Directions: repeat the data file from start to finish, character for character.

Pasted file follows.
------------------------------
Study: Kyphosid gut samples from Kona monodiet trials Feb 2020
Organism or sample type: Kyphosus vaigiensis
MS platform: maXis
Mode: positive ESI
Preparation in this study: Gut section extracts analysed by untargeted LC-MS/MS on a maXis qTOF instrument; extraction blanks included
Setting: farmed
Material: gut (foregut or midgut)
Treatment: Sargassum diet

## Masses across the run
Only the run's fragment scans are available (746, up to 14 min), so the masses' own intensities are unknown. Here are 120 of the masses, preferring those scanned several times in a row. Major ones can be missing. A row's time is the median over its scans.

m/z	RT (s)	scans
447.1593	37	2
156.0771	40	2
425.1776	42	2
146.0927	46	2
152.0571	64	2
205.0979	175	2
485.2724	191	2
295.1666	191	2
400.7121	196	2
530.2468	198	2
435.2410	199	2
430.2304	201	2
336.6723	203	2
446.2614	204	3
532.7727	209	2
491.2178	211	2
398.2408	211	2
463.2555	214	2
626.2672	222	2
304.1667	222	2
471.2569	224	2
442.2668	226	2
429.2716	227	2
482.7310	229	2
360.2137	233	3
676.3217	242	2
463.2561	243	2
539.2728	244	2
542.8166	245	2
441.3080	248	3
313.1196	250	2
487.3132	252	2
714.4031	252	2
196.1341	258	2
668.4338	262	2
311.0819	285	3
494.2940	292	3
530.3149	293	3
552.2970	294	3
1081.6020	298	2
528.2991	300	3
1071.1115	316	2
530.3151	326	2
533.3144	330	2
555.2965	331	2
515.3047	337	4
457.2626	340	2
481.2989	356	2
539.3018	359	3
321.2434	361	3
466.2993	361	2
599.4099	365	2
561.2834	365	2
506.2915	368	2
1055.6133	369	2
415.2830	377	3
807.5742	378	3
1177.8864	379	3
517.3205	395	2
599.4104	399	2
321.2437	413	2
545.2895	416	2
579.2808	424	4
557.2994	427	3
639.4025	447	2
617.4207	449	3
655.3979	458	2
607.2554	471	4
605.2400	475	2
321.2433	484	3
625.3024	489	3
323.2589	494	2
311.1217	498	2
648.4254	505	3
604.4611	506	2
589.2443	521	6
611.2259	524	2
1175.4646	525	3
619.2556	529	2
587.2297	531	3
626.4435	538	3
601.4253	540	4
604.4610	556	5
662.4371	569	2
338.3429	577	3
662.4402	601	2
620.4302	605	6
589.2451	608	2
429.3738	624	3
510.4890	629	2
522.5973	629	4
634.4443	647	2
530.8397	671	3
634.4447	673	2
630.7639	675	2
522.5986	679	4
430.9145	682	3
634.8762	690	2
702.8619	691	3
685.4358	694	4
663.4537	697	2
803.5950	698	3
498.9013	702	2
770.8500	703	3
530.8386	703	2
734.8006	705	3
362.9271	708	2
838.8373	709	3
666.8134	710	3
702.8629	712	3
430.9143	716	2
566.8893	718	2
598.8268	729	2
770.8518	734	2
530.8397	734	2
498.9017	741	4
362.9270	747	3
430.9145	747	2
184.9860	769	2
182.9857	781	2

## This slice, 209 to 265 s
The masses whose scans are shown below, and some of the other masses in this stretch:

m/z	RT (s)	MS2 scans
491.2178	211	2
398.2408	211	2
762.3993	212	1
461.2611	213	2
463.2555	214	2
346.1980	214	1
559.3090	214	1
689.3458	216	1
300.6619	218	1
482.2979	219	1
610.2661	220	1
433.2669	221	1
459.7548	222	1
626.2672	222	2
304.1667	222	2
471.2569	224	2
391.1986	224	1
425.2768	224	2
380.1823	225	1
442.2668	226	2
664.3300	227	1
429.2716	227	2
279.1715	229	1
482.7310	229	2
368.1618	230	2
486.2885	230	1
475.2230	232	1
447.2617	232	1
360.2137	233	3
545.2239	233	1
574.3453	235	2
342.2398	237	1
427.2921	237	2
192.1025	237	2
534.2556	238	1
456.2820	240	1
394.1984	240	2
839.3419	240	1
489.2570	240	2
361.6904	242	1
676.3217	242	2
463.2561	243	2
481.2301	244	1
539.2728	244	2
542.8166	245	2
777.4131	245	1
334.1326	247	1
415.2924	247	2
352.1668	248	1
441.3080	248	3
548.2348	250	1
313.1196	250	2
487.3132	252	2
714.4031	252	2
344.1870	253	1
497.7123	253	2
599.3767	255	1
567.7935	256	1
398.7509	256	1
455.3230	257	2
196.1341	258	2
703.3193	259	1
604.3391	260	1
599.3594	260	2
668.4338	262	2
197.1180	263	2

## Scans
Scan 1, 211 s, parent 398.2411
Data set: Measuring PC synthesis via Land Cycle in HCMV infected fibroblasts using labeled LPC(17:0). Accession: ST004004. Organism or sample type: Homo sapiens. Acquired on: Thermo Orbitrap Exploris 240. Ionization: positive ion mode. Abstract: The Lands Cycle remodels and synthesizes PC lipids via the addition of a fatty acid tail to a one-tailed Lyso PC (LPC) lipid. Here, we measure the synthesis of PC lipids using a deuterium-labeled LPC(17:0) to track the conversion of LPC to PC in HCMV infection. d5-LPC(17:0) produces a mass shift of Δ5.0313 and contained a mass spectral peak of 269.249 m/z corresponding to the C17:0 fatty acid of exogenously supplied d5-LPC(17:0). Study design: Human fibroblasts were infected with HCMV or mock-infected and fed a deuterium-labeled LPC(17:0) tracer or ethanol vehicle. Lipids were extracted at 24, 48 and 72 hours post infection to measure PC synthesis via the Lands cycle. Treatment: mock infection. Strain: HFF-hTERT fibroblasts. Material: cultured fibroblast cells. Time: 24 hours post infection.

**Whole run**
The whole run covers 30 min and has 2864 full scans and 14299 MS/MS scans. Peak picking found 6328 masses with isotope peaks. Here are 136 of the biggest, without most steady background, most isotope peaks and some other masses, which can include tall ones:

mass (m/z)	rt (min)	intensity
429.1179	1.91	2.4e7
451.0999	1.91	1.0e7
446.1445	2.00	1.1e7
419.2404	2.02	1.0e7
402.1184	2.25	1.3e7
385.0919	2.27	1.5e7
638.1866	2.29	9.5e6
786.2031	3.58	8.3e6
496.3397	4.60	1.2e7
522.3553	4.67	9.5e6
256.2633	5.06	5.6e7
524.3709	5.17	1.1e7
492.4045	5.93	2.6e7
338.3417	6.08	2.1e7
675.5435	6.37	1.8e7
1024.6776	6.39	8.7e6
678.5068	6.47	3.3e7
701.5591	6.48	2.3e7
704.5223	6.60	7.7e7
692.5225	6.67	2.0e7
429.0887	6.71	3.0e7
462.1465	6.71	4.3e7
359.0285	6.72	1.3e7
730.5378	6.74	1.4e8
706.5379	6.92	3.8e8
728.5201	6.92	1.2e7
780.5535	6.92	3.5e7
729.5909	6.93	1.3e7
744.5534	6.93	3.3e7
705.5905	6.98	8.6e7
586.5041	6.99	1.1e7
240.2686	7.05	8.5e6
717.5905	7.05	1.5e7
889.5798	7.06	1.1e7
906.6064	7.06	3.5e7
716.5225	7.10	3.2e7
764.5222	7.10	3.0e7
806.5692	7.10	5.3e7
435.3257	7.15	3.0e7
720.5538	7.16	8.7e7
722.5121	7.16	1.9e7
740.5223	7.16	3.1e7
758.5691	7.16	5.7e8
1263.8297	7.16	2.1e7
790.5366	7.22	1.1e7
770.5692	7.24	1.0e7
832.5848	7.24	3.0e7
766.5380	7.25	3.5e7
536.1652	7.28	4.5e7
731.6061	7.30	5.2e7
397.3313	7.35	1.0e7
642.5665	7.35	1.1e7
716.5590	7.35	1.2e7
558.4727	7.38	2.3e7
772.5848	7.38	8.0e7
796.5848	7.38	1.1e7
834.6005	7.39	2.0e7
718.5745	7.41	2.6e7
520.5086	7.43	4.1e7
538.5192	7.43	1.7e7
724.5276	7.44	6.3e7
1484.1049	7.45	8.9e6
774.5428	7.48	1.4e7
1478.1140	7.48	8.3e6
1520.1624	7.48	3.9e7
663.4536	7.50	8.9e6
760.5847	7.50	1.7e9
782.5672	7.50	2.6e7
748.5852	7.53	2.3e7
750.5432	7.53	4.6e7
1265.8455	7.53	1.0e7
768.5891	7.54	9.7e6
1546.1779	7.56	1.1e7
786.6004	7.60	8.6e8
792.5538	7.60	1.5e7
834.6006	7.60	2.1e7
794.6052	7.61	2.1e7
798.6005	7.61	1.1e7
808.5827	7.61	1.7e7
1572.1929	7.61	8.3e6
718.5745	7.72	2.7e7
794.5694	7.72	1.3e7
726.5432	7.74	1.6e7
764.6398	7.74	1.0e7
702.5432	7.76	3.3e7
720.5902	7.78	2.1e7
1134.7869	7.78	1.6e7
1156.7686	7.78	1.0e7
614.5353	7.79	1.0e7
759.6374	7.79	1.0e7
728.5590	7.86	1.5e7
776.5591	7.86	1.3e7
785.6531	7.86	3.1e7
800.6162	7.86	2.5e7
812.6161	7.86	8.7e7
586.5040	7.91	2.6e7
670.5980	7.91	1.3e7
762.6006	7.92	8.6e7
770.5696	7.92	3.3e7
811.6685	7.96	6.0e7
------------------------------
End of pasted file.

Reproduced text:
Study: Kyphosid gut samples from Kona monodiet trials Feb 2020
Organism or sample type: Kyphosus vaigiensis
MS platform: maXis
Mode: positive ESI
Preparation in this study: Gut section extracts analysed by untargeted LC-MS/MS on a maXis qTOF instrument; extraction blanks included
Setting: farmed
Material: gut (foregut or midgut)
Treatment: Sargassum diet

## Masses across the run
Only the run's fragment scans are available (746, up to 14 min), so the masses' own intensities are unknown. Here are 120 of the masses, preferring those scanned several times in a row. Major ones can be missing. A row's time is the median over its scans.

m/z	RT (s)	scans
447.1593	37	2
156.0771	40	2
425.1776	42	2
146.0927	46	2
152.0571	64	2
205.0979	175	2
485.2724	191	2
295.1666	191	2
400.7121	196	2
530.2468	198	2
435.2410	199	2
430.2304	201	2
336.6723	203	2
446.2614	204	3
532.7727	209	2
491.2178	211	2
398.2408	211	2
463.2555	214	2
626.2672	222	2
304.1667	222	2
471.2569	224	2
442.2668	226	2
429.2716	227	2
482.7310	229	2
360.2137	233	3
676.3217	242	2
463.2561	243	2
539.2728	244	2
542.8166	245	2
441.3080	248	3
313.1196	250	2
487.3132	252	2
714.4031	252	2
196.1341	258	2
668.4338	262	2
311.0819	285	3
494.2940	292	3
530.3149	293	3
552.2970	294	3
1081.6020	298	2
528.2991	300	3
1071.1115	316	2
530.3151	326	2
533.3144	330	2
555.2965	331	2
515.3047	337	4
457.2626	340	2
481.2989	356	2
539.3018	359	3
321.2434	361	3
466.2993	361	2
599.4099	365	2
561.2834	365	2
506.2915	368	2
1055.6133	369	2
415.2830	377	3
807.5742	378	3
1177.8864	379	3
517.3205	395	2
599.4104	399	2
321.2437	413	2
545.2895	416	2
579.2808	424	4
557.2994	427	3
639.4025	447	2
617.4207	449	3
655.3979	458	2
607.2554	471	4
605.2400	475	2
321.2433	484	3
625.3024	489	3
323.2589	494	2
311.1217	498	2
648.4254	505	3
604.4611	506	2
589.2443	521	6
611.2259	524	2
1175.4646	525	3
619.2556	529	2
587.2297	531	3
626.4435	538	3
601.4253	540	4
604.4610	556	5
662.4371	569	2
338.3429	577	3
662.4402	601	2
620.4302	605	6
589.2451	608	2
429.3738	624	3
510.4890	629	2
522.5973	629	4
634.4443	647	2
530.8397	671	3
634.4447	673	2
630.7639	675	2
522.5986	679	4
430.9145	682	3
634.8762	690	2
702.8619	691	3
685.4358	694	4
663.4537	697	2
803.5950	698	3
498.9013	702	2
770.8500	703	3
530.8386	703	2
734.8006	705	3
362.9271	708	2
838.8373	709	3
666.8134	710	3
702.8629	712	3
430.9143	716	2
566.8893	718	2
598.8268	729	2
770.8518	734	2
530.8397	734	2
498.9017	741	4
362.9270	747	3
430.9145	747	2
184.9860	769	2
182.9857	781	2

## This slice, 209 to 265 s
The masses whose scans are shown below, and some of the other masses in this stretch:

m/z	RT (s)	MS2 scans
491.2178	211	2
398.2408	211	2
762.3993	212	1
461.2611	213	2
463.2555	214	2
346.1980	214	1
559.3090	214	1
689.3458	216	1
300.6619	218	1
482.2979	219	1
610.2661	220	1
433.2669	221	1
459.7548	222	1
626.2672	222	2
304.1667	222	2
471.2569	224	2
391.1986	224	1
425.2768	224	2
380.1823	225	1
442.2668	226	2
664.3300	227	1
429.2716	227	2
279.1715	229	1
482.7310	229	2
368.1618	230	2
486.2885	230	1
475.2230	232	1
447.2617	232	1
360.2137	233	3
545.2239	233	1
574.3453	235	2
342.2398	237	1
427.2921	237	2
192.1025	237	2
534.2556	238	1
456.2820	240	1
394.1984	240	2
839.3419	240	1
489.2570	240	2
361.6904	242	1
676.3217	242	2
463.2561	243	2
481.2301	244	1
539.2728	244	2
542.8166	245	2
777.4131	245	1
334.1326	247	1
415.2924	247	2
352.1668	248	1
441.3080	248	3
548.2348	250	1
313.1196	250	2
487.3132	252	2
714.4031	252	2
344.1870	253	1
497.7123	253	2
599.3767	255	1
567.7935	256	1
398.7509	256	1
455.3230	257	2
196.1341	258	2
703.3193	259	1
604.3391	260	1
599.3594	260	2
668.4338	262	2
197.1180	263	2

## Scans
Scan 1, 211 s, parent 398.2411
Data set: Measuring PC synthesis via Land Cycle in HCMV infected fibroblasts using labeled LPC(17:0). Accession: ST004004. Organism or sample type: Homo sapiens. Acquired on: Thermo Orbitrap Exploris 240. Ionization: positive ion mode. Abstract: The Lands Cycle remodels and synthesizes PC lipids via the addition of a fatty acid tail to a one-tailed Lyso PC (LPC) lipid. Here, we measure the synthesis of PC lipids using a deuterium-labeled LPC(17:0) to track the conversion of LPC to PC in HCMV infection. d5-LPC(17:0) produces a mass shift of Δ5.0313 and contained a mass spectral peak of 269.249 m/z corresponding to the C17:0 fatty acid of exogenously supplied d5-LPC(17:0). Study design: Human fibroblasts were infected with HCMV or mock-infected and fed a deuterium-labeled LPC(17:0) tracer or ethanol vehicle. Lipids were extracted at 24, 48 and 72 hours post infection to measure PC synthesis via the Lands cycle. Treatment: mock infection. Strain: HFF-hTERT fibroblasts. Material: cultured fibroblast cells. Time: 24 hours post infection.

**Whole run**
The whole run covers 30 min and has 2864 full scans and 14299 MS/MS scans. Peak picking found 6328 masses with isotope peaks. Here are 136 of the biggest, without most steady background, most isotope peaks and some other masses, which can include tall ones:

mass (m/z)	rt (min)	intensity
429.1179	1.91	2.4e7
451.0999	1.91	1.0e7
446.1445	2.00	1.1e7
419.2404	2.02	1.0e7
402.1184	2.25	1.3e7
385.0919	2.27	1.5e7
638.1866	2.29	9.5e6
786.2031	3.58	8.3e6
496.3397	4.60	1.2e7
522.3553	4.67	9.5e6
256.2633	5.06	5.6e7
524.3709	5.17	1.1e7
492.4045	5.93	2.6e7
338.3417	6.08	2.1e7
675.5435	6.37	1.8e7
1024.6776	6.39	8.7e6
678.5068	6.47	3.3e7
701.5591	6.48	2.3e7
704.5223	6.60	7.7e7
692.5225	6.67	2.0e7
429.0887	6.71	3.0e7
462.1465	6.71	4.3e7
359.0285	6.72	1.3e7
730.5378	6.74	1.4e8
706.5379	6.92	3.8e8
728.5201	6.92	1.2e7
780.5535	6.92	3.5e7
729.5909	6.93	1.3e7
744.5534	6.93	3.3e7
705.5905	6.98	8.6e7
586.5041	6.99	1.1e7
240.2686	7.05	8.5e6
717.5905	7.05	1.5e7
889.5798	7.06	1.1e7
906.6064	7.06	3.5e7
716.5225	7.10	3.2e7
764.5222	7.10	3.0e7
806.5692	7.10	5.3e7
435.3257	7.15	3.0e7
720.5538	7.16	8.7e7
722.5121	7.16	1.9e7
740.5223	7.16	3.1e7
758.5691	7.16	5.7e8
1263.8297	7.16	2.1e7
790.5366	7.22	1.1e7
770.5692	7.24	1.0e7
832.5848	7.24	3.0e7
766.5380	7.25	3.5e7
536.1652	7.28	4.5e7
731.6061	7.30	5.2e7
397.3313	7.35	1.0e7
642.5665	7.35	1.1e7
716.5590	7.35	1.2e7
558.4727	7.38	2.3e7
772.5848	7.38	8.0e7
796.5848	7.38	1.1e7
834.6005	7.39	2.0e7
718.5745	7.41	2.6e7
520.5086	7.43	4.1e7
538.5192	7.43	1.7e7
724.5276	7.44	6.3e7
1484.1049	7.45	8.9e6
774.5428	7.48	1.4e7
1478.1140	7.48	8.3e6
1520.1624	7.48	3.9e7
663.4536	7.50	8.9e6
760.5847	7.50	1.7e9
782.5672	7.50	2.6e7
748.5852	7.53	2.3e7
750.5432	7.53	4.6e7
1265.8455	7.53	1.0e7
768.5891	7.54	9.7e6
1546.1779	7.56	1.1e7
786.6004	7.60	8.6e8
792.5538	7.60	1.5e7
834.6006	7.60	2.1e7
794.6052	7.61	2.1e7
798.6005	7.61	1.1e7
808.5827	7.61	1.7e7
1572.1929	7.61	8.3e6
718.5745	7.72	2.7e7
794.5694	7.72	1.3e7
726.5432	7.74	1.6e7
764.6398	7.74	1.0e7
702.5432	7.76	3.3e7
720.5902	7.78	2.1e7
1134.7869	7.78	1.6e7
1156.7686	7.78	1.0e7
614.5353	7.79	1.0e7
759.6374	7.79	1.0e7
728.5590	7.86	1.5e7
776.5591	7.86	1.3e7
785.6531	7.86	3.1e7
800.6162	7.86	2.5e7
812.6161	7.86	8.7e7
586.5040	7.91	2.6e7
670.5980	7.91	1.3e7
762.6006	7.92	8.6e7
770.5696	7.92	3.3e7
811.6685	7.96	6.0e7